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The children of Pathologic 2 teach you about dread on a derelict train track

Children's games are scarier than any hunger meter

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I gave up on the plague-doctoring of Pathologic 2 after suffering from its punitive survival meters and tedious food-getting. The place has so little grub I spent my brief visit wrestling with a frustrating hunger. Yet for those hardy souls willing to overlook constant death and harsh restarts, there are some excellent scenes of unease and disquiet in this grey, decaying town. One moment, more than any, sticks out. The evening I went to a train station, where the kids hang out after dark. There, in the dimness, they play a children’s game. They call it “train summoning”.

Spoilers, obviously, for those looking to live through this moment of terror themselves.

At about 9pm, I ambled up to these children of the railroad. Some sat with their legs dangling off the platform, saying nothing to one another. Others stood around. I peered at the kids and spoke to one of them, a little girl. She told me they were summoning trains. But there hasn’t been a train in weeks, according to everyone else in town. Which goes part way to explaining the food shortage. Train summoning? A child’s flight of fancy. What healthy imaginations these malnourished youngsters have.

Train summoning, the little girl insisted. You need to go to the end of a line, she said. Like that dead-end of a line that juts out into the steppe. That railroad nearby that stops in the dust, with only a simple barrier to mark it’s meaninglessness. You need to go out there, she said, and say an adjective you’re thinking to yourself. She gave me a list of words to choose, and I selected one. That’s all, she said, that’s the secret art of train summoning.

Hm. Yeah, you know what? Sure. Maybe there’s a quest thing going on here, I thought to myself. Maybe there will be some reward at the end of all this. Perhaps I even imagined some cache of food, in my desperation. The children of Pathologic 2 are known to leave caches of trinkets in certain places. I conjured up a vague hope that maybe there would be a box at this dead track, with some dry toast inside. Worst case scenario, this is just more of the game’s cryptic bullshit, and nothing happens.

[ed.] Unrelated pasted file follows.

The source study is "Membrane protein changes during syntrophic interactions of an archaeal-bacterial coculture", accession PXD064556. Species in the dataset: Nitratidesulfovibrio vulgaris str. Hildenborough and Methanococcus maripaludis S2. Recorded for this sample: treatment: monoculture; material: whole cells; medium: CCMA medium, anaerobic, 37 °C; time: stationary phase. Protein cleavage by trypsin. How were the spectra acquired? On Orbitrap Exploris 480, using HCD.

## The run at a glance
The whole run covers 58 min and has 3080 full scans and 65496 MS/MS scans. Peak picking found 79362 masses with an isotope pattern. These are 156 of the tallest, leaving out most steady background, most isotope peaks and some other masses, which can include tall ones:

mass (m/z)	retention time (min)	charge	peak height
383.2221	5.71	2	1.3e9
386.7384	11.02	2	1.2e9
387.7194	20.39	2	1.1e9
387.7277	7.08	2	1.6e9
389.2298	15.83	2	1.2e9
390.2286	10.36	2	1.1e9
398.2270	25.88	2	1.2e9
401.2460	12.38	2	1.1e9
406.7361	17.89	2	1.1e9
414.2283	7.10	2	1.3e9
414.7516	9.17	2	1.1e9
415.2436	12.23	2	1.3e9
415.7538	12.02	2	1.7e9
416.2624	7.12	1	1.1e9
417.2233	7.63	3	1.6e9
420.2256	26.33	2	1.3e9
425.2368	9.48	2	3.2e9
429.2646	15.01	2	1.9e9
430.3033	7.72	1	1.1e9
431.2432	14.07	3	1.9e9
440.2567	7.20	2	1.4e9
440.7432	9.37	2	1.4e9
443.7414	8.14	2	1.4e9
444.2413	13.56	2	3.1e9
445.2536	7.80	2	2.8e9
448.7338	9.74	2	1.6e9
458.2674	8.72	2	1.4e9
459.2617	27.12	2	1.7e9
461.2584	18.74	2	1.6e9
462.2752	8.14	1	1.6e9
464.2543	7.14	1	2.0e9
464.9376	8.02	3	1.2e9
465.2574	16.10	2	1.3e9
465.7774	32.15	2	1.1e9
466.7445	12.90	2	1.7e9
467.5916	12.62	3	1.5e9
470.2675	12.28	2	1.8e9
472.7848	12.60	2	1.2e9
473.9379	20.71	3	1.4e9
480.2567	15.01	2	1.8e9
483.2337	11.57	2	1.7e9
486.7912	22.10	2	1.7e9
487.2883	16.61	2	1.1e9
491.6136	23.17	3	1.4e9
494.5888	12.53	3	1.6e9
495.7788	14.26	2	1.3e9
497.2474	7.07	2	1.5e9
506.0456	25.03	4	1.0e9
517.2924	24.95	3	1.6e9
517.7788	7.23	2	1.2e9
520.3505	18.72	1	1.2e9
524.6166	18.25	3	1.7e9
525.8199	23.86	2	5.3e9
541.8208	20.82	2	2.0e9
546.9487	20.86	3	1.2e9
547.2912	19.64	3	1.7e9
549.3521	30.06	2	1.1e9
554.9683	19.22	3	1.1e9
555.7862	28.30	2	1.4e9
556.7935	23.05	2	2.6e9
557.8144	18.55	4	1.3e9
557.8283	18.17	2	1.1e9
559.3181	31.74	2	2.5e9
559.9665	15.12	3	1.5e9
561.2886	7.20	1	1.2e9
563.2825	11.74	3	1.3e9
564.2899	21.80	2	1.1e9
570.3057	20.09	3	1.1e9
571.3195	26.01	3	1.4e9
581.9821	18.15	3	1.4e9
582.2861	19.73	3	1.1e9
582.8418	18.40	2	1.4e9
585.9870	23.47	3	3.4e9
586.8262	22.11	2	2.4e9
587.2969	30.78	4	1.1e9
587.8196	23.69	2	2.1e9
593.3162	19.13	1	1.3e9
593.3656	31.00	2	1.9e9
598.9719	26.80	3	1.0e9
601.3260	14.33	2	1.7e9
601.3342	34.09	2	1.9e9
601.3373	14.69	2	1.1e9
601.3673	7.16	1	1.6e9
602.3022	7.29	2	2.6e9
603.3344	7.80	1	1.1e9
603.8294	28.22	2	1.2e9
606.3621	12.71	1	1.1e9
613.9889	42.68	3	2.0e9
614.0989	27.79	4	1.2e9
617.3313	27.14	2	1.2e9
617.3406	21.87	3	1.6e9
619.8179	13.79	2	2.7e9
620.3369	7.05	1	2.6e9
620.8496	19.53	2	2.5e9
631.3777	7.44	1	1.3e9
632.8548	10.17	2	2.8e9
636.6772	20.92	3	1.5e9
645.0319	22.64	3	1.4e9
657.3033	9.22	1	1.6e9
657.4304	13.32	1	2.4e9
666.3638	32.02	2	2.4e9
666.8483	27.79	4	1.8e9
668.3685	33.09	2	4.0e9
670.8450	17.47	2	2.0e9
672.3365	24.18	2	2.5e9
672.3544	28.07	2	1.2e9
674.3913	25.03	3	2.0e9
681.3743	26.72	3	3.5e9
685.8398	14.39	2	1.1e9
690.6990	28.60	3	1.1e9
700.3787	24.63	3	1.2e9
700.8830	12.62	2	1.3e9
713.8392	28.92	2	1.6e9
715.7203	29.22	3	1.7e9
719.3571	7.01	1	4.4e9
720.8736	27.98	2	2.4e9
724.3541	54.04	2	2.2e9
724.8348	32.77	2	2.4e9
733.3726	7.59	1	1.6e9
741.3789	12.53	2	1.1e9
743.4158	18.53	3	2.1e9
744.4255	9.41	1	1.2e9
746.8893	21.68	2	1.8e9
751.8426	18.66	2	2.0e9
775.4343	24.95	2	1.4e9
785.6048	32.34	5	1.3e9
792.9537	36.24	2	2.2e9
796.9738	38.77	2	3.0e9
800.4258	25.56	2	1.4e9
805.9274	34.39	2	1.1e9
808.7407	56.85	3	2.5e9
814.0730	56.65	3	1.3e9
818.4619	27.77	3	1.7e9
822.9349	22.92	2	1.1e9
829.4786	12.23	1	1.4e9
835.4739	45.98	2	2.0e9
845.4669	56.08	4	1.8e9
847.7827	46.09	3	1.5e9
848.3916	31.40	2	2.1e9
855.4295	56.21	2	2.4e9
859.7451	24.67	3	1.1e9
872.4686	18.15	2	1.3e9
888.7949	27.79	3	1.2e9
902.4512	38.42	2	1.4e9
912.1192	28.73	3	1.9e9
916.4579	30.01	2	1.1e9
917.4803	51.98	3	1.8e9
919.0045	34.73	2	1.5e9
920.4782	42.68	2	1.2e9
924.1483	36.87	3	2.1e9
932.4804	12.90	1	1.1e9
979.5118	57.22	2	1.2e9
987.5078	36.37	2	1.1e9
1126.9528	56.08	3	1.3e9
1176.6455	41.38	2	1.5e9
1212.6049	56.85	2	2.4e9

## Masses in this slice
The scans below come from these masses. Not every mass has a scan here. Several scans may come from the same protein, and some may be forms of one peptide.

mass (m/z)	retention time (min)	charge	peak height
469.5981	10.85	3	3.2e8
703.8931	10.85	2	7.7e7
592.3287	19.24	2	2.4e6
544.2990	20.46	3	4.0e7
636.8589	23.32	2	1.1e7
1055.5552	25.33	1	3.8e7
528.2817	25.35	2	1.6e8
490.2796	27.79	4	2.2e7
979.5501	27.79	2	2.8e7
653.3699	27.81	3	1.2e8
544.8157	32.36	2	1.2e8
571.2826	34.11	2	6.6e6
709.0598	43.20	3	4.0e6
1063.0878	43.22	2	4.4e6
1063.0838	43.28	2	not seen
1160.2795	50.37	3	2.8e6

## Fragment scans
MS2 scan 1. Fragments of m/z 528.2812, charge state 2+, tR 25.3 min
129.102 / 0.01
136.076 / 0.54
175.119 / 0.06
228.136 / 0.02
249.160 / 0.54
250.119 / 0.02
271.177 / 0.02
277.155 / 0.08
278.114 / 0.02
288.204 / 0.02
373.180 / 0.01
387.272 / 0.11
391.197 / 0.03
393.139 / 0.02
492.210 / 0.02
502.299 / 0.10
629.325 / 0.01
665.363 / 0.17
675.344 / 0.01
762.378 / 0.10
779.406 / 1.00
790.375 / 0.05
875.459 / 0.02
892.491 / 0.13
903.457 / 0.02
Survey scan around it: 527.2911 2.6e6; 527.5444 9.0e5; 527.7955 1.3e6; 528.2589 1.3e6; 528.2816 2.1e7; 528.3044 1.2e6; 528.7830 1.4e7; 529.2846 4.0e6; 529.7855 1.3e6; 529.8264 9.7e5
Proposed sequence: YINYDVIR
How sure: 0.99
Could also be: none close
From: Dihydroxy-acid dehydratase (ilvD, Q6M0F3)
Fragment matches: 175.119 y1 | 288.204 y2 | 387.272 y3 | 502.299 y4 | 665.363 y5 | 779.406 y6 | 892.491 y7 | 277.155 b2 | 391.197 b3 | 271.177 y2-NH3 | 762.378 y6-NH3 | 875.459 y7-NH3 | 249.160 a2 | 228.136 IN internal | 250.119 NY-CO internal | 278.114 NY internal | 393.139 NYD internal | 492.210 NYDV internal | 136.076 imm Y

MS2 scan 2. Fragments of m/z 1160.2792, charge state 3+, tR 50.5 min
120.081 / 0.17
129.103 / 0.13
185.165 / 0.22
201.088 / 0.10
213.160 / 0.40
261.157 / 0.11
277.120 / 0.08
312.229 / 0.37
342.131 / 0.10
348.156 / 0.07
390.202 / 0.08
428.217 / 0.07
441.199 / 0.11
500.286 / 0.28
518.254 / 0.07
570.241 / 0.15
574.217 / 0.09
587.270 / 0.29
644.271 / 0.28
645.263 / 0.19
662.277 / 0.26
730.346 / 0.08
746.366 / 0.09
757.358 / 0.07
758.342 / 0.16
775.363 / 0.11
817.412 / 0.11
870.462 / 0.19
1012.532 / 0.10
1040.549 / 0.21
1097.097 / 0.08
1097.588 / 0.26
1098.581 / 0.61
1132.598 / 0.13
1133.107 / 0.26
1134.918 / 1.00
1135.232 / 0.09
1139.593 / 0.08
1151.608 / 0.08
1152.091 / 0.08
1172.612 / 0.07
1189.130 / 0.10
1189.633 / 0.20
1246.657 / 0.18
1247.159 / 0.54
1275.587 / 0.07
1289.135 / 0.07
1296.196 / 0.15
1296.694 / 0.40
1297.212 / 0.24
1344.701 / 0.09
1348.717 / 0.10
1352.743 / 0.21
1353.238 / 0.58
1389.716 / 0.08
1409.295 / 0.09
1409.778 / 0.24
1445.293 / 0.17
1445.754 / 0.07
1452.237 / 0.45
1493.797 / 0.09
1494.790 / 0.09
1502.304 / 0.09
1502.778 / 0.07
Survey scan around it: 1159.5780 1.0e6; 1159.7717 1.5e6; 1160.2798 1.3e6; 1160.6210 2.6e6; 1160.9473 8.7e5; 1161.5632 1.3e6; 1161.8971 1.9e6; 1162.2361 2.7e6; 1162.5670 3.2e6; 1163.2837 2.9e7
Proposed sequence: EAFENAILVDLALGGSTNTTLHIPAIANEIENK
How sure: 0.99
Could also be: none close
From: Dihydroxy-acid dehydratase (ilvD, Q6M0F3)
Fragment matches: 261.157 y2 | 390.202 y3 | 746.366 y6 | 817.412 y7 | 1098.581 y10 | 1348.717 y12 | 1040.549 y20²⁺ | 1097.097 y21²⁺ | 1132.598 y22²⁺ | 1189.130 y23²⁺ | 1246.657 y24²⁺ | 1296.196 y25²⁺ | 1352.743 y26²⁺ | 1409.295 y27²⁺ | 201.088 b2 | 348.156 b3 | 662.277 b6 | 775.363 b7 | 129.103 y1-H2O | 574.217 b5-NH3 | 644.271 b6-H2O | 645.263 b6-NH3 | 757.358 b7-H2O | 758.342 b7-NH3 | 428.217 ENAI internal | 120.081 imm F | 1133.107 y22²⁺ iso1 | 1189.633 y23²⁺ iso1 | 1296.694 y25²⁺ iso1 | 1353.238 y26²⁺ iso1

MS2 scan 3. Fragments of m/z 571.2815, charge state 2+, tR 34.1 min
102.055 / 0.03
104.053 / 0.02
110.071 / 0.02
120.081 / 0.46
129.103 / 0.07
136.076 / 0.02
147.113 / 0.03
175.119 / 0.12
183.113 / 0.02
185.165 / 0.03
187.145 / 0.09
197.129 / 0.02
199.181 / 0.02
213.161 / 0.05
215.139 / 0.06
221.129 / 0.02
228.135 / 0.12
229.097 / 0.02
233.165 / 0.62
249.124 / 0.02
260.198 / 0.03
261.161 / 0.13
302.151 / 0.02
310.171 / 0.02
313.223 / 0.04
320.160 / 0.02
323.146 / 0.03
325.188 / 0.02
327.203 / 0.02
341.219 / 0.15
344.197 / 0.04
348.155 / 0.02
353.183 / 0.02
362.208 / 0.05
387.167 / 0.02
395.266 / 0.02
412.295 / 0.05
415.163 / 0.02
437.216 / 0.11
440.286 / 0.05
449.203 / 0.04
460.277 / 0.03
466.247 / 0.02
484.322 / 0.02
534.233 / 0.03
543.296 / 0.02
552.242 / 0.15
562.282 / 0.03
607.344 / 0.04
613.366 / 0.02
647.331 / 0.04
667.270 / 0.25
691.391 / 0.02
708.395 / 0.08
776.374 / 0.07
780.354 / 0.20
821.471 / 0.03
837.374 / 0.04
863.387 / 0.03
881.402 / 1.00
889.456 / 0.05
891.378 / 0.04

I followed the tracks to the abandoned line. There was nobody there. Beyond the dead-end of track was countryside, shrouded in night fog. I looked around for something to press, maybe a glowing bit of scenery to touch, some corner of a box sticking out of the dirt. I scanned the end-of-line barrier for any sign of a “Press E to Summon Train”. There was nothing here. I stood around for a few more seconds. Nothing. There’s no way to speak in this game, so it’s not as if I could press a button to just say my chosen adjective out loud.

Then, with the idleness of a reviewer growing tired of his assignment, and partly to amuse myself, partly to give the sigh welling up in me something to cling to as it exited my body, I said my chosen word aloud.

“Iron.”

I was alone in the house, just me and the cat. I mutter to myself all the time anyway, so who cares if I say “Iron” out loud, and anyway nothing is going to happ–

Ch-ch-ch-ch…

No.

Ch-ch-ch-ch-ch-ch-ch…

No way.

CH-CH-CH-CHH-CHHH…

That sound. The ghostly noise of a train chugging towards me, closer and closer. I looked around, but there was nothing to see. Still the sound of chugging steam came closer and closer, until it seemed to run over me. I was frozen, hands and mouse stiff on the keyboard. Finally, the noise slowed and stopped and went silent. I said: “uhhhh.” And I was suddenly very aware of being alone in my flat, with nobody to ask: “did that just happen?”. It’s been a long time since a game gave me such a chill.

Of course, this was just a sound effect triggered by timing and positioning, right? It’s not as if, ha ha, it’s not as if the game was listening out for that word. Not as if the spirits of Pathologic 2 were watching over me as I played. Ha ha ha. Pfft.

Right?

I can’t easily go back to test exactly how this works, given the game’s awful save system (something I didn’t talk about in our Pathologic 2 review, but briefly mentioned in this week’s podcast). But part of me would rather not know. Though this be smoke and mirror, it is a thick and fragrant smoke, a fine and shining mirror. That the game potentially waits for you to hang around this sorrowful, derelict track-end. Gives you time to stand and look and see that there’s nothing to do within the game world. Time enough to doubt. And then, to say the word aloud on a whim.

That is a thoughtful and frightening piece of open world creepiness-by-design. For all of Pathologic 2’s brutality, for all its meter-management tedium, it is sometimes very good at leaving you rattled and deeply unnerved.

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Who am I?

Brendan Caldwell

Features Editor

Brendan likes all types of games. To him there is wisdom in Crusader Kings 2, valour in Dark Souls, and tragicomedy in Nidhogg.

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